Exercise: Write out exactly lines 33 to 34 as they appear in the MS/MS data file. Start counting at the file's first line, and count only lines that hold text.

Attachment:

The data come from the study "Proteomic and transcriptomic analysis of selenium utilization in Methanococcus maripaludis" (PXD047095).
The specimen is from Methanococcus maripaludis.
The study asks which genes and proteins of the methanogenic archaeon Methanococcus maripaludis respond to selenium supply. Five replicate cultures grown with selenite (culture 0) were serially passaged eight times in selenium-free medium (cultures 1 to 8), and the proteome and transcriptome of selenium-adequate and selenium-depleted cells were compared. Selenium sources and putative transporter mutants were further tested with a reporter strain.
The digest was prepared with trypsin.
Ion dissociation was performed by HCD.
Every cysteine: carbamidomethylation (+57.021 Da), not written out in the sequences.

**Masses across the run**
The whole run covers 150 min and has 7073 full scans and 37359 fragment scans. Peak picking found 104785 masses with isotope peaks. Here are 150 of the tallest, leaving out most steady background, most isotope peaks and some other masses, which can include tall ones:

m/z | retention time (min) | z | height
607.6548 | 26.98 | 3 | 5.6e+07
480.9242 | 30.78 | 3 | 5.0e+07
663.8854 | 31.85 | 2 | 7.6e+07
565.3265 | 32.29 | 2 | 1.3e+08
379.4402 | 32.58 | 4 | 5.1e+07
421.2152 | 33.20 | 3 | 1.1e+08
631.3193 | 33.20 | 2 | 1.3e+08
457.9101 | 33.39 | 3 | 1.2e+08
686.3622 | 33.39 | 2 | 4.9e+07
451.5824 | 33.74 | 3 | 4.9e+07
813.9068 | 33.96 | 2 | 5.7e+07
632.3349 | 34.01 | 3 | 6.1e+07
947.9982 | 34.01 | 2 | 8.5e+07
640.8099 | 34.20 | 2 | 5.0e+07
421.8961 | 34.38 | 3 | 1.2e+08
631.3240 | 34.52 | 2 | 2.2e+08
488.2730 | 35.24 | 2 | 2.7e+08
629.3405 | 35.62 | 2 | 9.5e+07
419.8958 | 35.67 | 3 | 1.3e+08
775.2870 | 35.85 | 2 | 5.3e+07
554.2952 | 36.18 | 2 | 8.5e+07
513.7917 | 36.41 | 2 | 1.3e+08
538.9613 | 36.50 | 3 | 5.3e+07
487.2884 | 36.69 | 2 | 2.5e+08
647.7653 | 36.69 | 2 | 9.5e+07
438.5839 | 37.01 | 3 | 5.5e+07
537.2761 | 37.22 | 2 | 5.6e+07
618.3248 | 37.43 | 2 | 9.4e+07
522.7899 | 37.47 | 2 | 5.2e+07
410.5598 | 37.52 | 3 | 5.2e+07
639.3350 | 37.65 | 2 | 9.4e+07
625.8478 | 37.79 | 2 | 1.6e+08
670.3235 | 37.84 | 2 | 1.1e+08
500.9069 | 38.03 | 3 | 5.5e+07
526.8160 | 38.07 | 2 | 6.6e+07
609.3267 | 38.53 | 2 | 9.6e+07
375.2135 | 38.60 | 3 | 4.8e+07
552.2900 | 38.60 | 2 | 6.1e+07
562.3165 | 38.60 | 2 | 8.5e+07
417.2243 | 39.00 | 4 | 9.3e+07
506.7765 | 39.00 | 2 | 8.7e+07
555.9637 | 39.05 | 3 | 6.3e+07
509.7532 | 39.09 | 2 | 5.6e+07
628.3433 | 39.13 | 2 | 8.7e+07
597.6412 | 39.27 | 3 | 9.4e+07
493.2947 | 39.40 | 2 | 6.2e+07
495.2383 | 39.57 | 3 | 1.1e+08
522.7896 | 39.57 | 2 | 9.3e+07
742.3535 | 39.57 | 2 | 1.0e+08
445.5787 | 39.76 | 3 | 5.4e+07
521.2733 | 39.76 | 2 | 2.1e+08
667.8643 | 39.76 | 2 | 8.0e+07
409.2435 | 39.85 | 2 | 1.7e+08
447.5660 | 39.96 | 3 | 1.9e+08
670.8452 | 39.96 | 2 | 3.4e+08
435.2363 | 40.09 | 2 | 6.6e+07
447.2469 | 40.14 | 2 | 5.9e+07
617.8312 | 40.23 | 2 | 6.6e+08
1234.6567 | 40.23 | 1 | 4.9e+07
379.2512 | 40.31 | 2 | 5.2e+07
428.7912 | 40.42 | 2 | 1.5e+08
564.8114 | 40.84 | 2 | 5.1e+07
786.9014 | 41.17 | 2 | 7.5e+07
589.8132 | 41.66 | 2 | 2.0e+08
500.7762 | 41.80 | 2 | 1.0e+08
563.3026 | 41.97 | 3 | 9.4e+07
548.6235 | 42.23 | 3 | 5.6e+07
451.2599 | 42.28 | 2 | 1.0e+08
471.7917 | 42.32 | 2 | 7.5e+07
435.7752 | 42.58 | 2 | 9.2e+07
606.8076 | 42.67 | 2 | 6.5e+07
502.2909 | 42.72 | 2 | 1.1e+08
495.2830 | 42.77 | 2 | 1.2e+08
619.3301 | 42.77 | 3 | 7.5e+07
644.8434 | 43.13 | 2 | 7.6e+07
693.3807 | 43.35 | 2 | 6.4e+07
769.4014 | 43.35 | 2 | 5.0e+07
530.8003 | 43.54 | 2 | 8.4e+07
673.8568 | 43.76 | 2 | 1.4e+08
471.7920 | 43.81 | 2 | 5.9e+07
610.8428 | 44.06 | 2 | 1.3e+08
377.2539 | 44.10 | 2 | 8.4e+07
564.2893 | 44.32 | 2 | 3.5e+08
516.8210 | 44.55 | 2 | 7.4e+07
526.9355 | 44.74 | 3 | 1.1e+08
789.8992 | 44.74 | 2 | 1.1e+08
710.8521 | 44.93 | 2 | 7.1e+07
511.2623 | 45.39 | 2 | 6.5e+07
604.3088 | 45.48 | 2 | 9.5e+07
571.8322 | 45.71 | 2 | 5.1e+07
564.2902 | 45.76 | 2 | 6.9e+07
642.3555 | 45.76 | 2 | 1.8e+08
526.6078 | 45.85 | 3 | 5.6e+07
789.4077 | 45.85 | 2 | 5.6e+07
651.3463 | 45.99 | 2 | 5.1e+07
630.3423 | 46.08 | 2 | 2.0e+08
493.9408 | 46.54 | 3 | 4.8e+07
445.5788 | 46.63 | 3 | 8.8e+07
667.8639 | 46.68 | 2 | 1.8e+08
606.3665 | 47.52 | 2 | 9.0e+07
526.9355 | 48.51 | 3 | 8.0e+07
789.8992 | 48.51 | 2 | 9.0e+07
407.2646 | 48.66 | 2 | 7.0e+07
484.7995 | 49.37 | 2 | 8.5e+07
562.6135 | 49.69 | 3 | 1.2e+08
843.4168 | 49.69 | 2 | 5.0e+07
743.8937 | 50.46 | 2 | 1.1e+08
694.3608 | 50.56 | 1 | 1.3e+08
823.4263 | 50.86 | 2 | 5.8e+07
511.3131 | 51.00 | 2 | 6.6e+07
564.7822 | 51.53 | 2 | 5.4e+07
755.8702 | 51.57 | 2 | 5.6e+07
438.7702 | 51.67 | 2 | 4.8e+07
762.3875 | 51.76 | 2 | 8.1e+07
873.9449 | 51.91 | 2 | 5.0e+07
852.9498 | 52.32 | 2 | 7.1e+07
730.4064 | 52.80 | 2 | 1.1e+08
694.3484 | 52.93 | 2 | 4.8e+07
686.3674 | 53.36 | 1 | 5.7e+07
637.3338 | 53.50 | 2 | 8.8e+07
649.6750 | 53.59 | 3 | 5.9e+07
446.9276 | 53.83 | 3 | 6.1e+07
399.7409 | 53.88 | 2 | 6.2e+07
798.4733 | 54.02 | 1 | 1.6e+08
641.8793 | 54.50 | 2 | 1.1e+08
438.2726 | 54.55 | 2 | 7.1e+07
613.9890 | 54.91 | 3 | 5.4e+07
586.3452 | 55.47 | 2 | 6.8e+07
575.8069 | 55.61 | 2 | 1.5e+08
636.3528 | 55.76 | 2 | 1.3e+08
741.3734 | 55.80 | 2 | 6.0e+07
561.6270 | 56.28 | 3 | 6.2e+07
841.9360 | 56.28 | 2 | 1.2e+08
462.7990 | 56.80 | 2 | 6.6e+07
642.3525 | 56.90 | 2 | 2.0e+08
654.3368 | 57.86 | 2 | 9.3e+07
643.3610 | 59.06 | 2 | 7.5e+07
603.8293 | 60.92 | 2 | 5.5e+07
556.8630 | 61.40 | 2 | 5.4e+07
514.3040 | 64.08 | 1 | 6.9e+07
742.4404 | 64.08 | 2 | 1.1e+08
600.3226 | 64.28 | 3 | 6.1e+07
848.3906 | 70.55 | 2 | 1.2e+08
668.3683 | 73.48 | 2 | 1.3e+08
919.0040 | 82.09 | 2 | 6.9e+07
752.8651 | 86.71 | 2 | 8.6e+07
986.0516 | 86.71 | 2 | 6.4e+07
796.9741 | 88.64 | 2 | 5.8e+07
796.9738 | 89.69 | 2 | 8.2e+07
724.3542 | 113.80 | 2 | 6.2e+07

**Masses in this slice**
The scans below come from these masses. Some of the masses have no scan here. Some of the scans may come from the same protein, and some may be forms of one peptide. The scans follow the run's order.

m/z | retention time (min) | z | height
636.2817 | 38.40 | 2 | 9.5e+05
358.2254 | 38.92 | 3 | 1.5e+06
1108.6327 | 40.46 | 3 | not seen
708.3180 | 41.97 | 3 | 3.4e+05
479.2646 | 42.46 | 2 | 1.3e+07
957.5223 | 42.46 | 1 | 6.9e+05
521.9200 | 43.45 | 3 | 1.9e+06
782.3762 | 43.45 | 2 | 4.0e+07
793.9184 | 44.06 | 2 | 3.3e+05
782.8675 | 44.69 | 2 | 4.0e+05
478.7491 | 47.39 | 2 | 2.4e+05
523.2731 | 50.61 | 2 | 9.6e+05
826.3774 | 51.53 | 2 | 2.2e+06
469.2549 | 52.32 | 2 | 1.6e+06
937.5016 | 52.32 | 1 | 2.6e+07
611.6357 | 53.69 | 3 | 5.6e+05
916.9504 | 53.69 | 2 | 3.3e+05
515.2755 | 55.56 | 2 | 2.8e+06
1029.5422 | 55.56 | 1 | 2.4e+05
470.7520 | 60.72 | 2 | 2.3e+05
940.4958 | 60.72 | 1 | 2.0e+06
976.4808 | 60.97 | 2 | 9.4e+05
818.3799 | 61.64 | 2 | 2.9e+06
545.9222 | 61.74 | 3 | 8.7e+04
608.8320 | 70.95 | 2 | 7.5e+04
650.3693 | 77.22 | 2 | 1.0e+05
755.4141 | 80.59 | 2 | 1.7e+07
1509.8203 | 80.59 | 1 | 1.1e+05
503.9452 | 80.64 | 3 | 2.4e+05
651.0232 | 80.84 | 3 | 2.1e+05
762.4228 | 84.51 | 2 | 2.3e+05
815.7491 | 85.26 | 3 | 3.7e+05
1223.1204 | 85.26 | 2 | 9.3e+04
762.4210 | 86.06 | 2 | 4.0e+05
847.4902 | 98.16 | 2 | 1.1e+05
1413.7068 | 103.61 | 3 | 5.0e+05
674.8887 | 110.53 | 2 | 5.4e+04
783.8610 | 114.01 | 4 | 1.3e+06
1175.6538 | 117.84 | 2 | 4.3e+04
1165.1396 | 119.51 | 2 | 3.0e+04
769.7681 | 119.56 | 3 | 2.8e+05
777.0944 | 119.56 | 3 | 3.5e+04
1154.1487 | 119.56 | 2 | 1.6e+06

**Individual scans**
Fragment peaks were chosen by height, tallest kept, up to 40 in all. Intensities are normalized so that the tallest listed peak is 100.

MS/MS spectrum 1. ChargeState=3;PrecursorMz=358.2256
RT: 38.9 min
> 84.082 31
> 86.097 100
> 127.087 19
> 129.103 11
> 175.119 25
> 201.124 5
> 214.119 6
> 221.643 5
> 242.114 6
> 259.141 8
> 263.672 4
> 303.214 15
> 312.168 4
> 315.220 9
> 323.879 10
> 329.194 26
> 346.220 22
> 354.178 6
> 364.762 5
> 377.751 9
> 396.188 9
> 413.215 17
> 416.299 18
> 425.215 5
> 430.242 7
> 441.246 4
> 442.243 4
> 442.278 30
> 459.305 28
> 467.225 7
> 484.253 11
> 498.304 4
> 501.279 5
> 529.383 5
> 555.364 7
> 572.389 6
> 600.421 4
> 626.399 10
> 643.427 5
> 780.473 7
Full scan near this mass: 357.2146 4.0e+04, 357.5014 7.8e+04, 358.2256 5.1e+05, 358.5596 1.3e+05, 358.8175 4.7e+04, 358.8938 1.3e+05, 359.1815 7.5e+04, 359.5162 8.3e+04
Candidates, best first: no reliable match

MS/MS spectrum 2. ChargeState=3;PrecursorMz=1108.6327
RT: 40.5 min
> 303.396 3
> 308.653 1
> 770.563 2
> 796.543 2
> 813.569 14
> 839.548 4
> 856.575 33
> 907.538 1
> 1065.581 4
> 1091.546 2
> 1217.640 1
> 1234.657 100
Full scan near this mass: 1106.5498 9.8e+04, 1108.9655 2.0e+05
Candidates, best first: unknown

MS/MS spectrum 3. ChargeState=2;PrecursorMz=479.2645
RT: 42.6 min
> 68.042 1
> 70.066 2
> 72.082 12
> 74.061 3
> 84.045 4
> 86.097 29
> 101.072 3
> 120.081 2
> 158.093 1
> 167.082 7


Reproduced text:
487.2884 | 36.69 | 2 | 2.5e+08
647.7653 | 36.69 | 2 | 9.5e+07